The thesis project of Ji Won Choi, a Parsons x Kering finalist, was inspired by the average closet. She observed that there was an abundance of “unnecessary” clothing in both her own closet and that of her friend’s. She realized clothes that cannot be worn in more ways than one are the least worn, often forgotten, and thus unnecessary.

Excessivism ⎮ Photograph courtesy of Ji Won Choi

Excessivism, Choi’s fashion design thesis, is a visual statement that reminds viewers not to be controlled by consumerism. It is also a commentary on the excessive consumption of the fashion retail industry, as well as the extensive waste produced by runway productions.

Excessivism ⎮ Photograph courtesy of Vogue

Choi realized that the fashion industry is “profit-driven” (Choi, 2017). Unimpressed by this, she decided that instead of becoming part of the sustainability problem, she would actively create change though her designs. Excessivism is Choi’s response to this problem. The garments are radical designs in regards to it’s multi-function and aesthetics. By making garments that are multifunctional and flexible, she created a collection of clothes that would be worn to their fullest potential. Furthermore, they make the statement that the want of material things is something we as consumers have active control over.

Excessivism ⎮ Photograph courtesy of Vogue

The multifunctional garments with bold lines and bright colors show how someone can still be expressive with fashion without creating excessive waste. The design element that bring about this perfect amalgamation of expression and function is the bold stripes featured in every garment of the collection. According to Choi, every stripe is a symbol for each piece of clothing in an average closet. The array of stripes can also be easily manoeuvred to create new silhouettes and cutting, and as a result, more ways of expression.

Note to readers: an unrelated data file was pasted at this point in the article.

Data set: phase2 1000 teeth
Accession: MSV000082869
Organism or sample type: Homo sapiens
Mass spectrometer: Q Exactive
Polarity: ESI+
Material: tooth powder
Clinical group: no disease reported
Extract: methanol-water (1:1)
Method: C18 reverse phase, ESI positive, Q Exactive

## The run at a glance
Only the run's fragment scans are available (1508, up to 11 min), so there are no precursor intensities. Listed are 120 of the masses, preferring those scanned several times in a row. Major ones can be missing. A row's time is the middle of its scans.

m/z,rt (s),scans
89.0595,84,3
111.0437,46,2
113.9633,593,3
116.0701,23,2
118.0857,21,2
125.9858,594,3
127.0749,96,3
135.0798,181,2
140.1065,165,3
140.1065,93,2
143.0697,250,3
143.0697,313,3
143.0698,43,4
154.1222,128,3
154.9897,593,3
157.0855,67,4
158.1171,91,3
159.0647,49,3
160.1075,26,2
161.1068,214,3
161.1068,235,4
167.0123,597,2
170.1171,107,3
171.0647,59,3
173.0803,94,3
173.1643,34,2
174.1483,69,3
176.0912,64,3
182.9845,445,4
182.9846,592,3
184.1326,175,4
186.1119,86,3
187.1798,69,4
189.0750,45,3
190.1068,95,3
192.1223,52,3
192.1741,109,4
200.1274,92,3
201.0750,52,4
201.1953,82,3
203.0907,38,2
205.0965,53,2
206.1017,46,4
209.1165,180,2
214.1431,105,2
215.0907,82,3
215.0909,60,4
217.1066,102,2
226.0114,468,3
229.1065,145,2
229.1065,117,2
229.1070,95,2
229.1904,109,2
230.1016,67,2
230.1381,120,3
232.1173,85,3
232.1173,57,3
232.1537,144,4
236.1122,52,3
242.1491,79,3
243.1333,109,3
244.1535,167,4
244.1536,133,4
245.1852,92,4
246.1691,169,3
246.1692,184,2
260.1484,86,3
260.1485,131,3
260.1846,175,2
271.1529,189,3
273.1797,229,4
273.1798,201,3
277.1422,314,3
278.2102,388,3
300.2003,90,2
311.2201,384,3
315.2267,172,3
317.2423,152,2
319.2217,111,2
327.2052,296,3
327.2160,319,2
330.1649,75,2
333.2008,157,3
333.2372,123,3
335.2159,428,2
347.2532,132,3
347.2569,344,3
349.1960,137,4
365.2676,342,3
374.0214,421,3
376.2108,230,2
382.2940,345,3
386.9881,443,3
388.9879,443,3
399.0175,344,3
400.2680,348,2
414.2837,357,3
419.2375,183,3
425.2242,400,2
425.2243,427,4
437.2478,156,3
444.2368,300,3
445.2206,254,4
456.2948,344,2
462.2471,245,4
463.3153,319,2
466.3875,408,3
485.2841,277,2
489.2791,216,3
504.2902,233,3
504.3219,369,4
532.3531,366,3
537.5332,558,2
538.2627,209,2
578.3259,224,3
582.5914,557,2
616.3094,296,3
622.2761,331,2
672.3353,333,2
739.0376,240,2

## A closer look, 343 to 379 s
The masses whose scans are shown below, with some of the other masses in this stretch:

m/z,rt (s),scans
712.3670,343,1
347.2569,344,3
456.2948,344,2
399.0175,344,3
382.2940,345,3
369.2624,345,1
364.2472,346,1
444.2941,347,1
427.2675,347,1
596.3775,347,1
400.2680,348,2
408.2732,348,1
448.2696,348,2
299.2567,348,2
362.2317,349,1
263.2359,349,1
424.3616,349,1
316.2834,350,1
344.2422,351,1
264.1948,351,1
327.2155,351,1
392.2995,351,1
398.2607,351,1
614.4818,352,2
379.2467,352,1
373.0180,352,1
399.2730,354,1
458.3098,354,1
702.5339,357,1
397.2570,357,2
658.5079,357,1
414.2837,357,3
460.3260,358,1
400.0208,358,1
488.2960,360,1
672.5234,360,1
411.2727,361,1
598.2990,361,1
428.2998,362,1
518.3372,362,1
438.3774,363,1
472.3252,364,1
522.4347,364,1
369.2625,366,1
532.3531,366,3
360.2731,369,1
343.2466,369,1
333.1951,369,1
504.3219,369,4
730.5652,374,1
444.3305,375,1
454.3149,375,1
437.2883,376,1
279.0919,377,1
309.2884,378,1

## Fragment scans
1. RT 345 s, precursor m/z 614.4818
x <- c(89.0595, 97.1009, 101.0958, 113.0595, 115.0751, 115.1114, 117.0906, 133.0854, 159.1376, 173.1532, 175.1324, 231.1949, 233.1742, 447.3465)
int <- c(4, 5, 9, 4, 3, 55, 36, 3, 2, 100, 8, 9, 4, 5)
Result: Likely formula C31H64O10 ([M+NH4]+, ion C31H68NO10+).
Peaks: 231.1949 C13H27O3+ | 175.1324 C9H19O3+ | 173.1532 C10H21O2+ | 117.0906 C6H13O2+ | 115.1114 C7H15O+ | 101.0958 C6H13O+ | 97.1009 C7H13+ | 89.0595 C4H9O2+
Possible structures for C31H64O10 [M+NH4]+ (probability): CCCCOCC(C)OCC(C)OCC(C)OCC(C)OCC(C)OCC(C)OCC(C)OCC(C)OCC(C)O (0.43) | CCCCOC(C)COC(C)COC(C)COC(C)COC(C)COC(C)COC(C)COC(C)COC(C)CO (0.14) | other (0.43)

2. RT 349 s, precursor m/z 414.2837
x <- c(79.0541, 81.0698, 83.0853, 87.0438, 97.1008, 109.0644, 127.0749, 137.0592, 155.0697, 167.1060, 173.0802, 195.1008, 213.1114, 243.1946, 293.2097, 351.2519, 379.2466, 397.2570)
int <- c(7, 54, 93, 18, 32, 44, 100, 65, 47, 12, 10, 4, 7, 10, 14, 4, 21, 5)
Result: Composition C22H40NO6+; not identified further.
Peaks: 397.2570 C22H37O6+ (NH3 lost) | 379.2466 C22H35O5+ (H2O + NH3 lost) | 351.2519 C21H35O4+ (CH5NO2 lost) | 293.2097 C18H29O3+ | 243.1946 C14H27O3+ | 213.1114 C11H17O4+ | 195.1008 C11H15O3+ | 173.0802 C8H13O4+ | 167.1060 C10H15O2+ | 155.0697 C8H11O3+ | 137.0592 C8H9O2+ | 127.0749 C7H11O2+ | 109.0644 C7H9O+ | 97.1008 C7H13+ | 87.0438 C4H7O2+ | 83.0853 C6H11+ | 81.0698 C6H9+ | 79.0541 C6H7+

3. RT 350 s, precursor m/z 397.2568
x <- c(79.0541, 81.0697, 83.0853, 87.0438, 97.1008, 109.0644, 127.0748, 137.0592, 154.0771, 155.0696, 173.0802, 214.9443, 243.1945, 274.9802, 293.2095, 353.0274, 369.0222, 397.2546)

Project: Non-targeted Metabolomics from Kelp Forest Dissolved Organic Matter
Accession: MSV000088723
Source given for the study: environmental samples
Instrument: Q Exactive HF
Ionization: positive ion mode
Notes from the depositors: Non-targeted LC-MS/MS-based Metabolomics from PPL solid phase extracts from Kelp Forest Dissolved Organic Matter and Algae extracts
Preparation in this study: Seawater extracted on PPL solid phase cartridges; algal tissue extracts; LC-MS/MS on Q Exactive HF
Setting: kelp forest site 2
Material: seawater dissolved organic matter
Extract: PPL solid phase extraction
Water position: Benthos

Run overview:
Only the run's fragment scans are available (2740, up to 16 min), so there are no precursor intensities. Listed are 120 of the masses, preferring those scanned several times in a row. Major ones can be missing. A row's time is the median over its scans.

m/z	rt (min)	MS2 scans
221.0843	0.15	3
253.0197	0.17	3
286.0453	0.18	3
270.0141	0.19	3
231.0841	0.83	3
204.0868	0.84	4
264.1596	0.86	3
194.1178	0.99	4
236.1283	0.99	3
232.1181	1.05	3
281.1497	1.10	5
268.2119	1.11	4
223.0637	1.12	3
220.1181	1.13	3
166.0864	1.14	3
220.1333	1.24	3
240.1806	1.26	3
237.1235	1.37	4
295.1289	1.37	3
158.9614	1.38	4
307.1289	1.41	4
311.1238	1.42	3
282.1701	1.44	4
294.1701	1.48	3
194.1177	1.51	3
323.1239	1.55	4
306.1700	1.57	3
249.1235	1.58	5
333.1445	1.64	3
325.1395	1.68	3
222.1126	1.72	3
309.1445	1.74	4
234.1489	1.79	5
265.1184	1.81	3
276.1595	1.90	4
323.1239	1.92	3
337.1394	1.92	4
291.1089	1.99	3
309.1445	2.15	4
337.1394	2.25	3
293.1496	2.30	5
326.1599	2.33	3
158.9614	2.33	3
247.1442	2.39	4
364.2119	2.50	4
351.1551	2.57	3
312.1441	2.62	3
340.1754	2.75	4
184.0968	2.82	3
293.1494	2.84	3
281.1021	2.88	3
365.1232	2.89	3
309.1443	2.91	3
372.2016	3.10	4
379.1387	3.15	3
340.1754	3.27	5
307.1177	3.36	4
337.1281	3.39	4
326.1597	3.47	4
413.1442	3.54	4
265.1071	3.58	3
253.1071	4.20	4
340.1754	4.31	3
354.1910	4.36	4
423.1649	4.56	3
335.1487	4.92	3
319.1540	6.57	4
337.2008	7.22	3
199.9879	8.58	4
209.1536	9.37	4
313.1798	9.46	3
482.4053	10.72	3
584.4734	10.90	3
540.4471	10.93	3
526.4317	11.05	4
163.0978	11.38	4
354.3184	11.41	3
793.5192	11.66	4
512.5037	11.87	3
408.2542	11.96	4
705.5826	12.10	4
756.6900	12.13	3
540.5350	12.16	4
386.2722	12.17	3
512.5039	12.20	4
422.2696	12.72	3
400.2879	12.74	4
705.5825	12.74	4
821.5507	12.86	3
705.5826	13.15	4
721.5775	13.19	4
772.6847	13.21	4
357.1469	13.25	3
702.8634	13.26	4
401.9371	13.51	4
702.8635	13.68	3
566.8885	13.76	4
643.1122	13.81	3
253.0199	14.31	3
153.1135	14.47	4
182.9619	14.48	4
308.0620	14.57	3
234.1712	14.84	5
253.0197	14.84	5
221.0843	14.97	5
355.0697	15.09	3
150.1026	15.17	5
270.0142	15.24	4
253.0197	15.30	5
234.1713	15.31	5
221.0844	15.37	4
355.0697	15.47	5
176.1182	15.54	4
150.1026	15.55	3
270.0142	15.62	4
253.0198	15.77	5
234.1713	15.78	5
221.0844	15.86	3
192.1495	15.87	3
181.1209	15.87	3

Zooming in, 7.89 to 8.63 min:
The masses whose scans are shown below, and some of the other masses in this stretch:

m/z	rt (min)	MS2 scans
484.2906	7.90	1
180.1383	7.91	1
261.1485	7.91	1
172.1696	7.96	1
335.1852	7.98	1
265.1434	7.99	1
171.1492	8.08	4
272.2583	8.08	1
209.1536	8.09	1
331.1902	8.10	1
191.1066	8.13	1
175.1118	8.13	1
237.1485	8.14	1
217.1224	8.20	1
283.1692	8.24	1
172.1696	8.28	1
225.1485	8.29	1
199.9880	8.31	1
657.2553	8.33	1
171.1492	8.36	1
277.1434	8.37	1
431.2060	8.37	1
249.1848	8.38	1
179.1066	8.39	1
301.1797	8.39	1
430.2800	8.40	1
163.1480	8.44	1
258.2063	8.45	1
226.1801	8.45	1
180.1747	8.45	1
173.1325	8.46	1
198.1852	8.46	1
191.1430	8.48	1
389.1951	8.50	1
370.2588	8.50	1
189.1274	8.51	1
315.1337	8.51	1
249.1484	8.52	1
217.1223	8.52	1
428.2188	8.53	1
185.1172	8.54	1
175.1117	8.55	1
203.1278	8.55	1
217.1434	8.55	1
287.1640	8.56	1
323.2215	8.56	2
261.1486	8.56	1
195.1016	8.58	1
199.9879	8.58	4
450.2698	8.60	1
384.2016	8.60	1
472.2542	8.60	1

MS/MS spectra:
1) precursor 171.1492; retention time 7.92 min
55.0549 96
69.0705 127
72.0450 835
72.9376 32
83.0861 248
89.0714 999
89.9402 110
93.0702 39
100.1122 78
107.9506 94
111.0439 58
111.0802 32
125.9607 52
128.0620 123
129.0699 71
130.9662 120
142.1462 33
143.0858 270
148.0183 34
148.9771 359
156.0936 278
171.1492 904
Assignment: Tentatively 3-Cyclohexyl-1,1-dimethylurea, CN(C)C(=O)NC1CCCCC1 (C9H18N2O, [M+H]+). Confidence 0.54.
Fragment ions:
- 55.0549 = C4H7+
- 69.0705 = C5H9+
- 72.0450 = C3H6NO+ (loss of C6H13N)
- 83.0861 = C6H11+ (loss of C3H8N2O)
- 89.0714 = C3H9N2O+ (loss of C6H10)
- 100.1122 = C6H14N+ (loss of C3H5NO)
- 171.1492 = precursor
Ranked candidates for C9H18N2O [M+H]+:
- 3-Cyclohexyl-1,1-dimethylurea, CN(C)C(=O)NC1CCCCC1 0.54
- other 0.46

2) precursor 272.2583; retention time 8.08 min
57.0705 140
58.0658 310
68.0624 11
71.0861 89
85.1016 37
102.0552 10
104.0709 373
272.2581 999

Excessivism ⎮ Photograph courtesy of Vogue

Ranging from a structured, post-minimalistic silhouette to a loose fitted drape gown, the collection demonstrates how the garments have boundless potential. Furthermore, each new silhouette is another opportunity for diminishing the want for new clothes.

Excessivism ⎮ Photograph courtesy of Vogue

Choi also explained that she believes one of the biggest issues of the fashion industry is the fast paced production. She commented that “new products are coming out constantly, and consumers don’t get to really savor each collection” (Choi, 2017). As a fashion designer, she also wishes that she could “[have] more time to extensively research, explore, design, redesign, and be allowed to create the strongest work possible” (Choi, 2017).

Excessivism ⎮ Photograph courtesy of Vogue

Choi’s ideology regarding sustainability is rather simple and elegant. We buy clothes because it is an expression of our style. If a garment can express more than one style and one silhouette, then there would be less of a need to consume new products. Excessivism is simultaneously a powerful statement on the production of waste from the fashion industry, and a productive solution to the challenge of creating sustainable clothing through innovative design.

Vogue. (2017). This Parsons x Kering Empowering Imagination Finalist Is Tackling the Excesses of Overconsumption Head On. [online] Available at: http://www.vogue.com/article/parsons-kering-overconsumption-ji-won-choi [Accessed 16 Jun. 2017].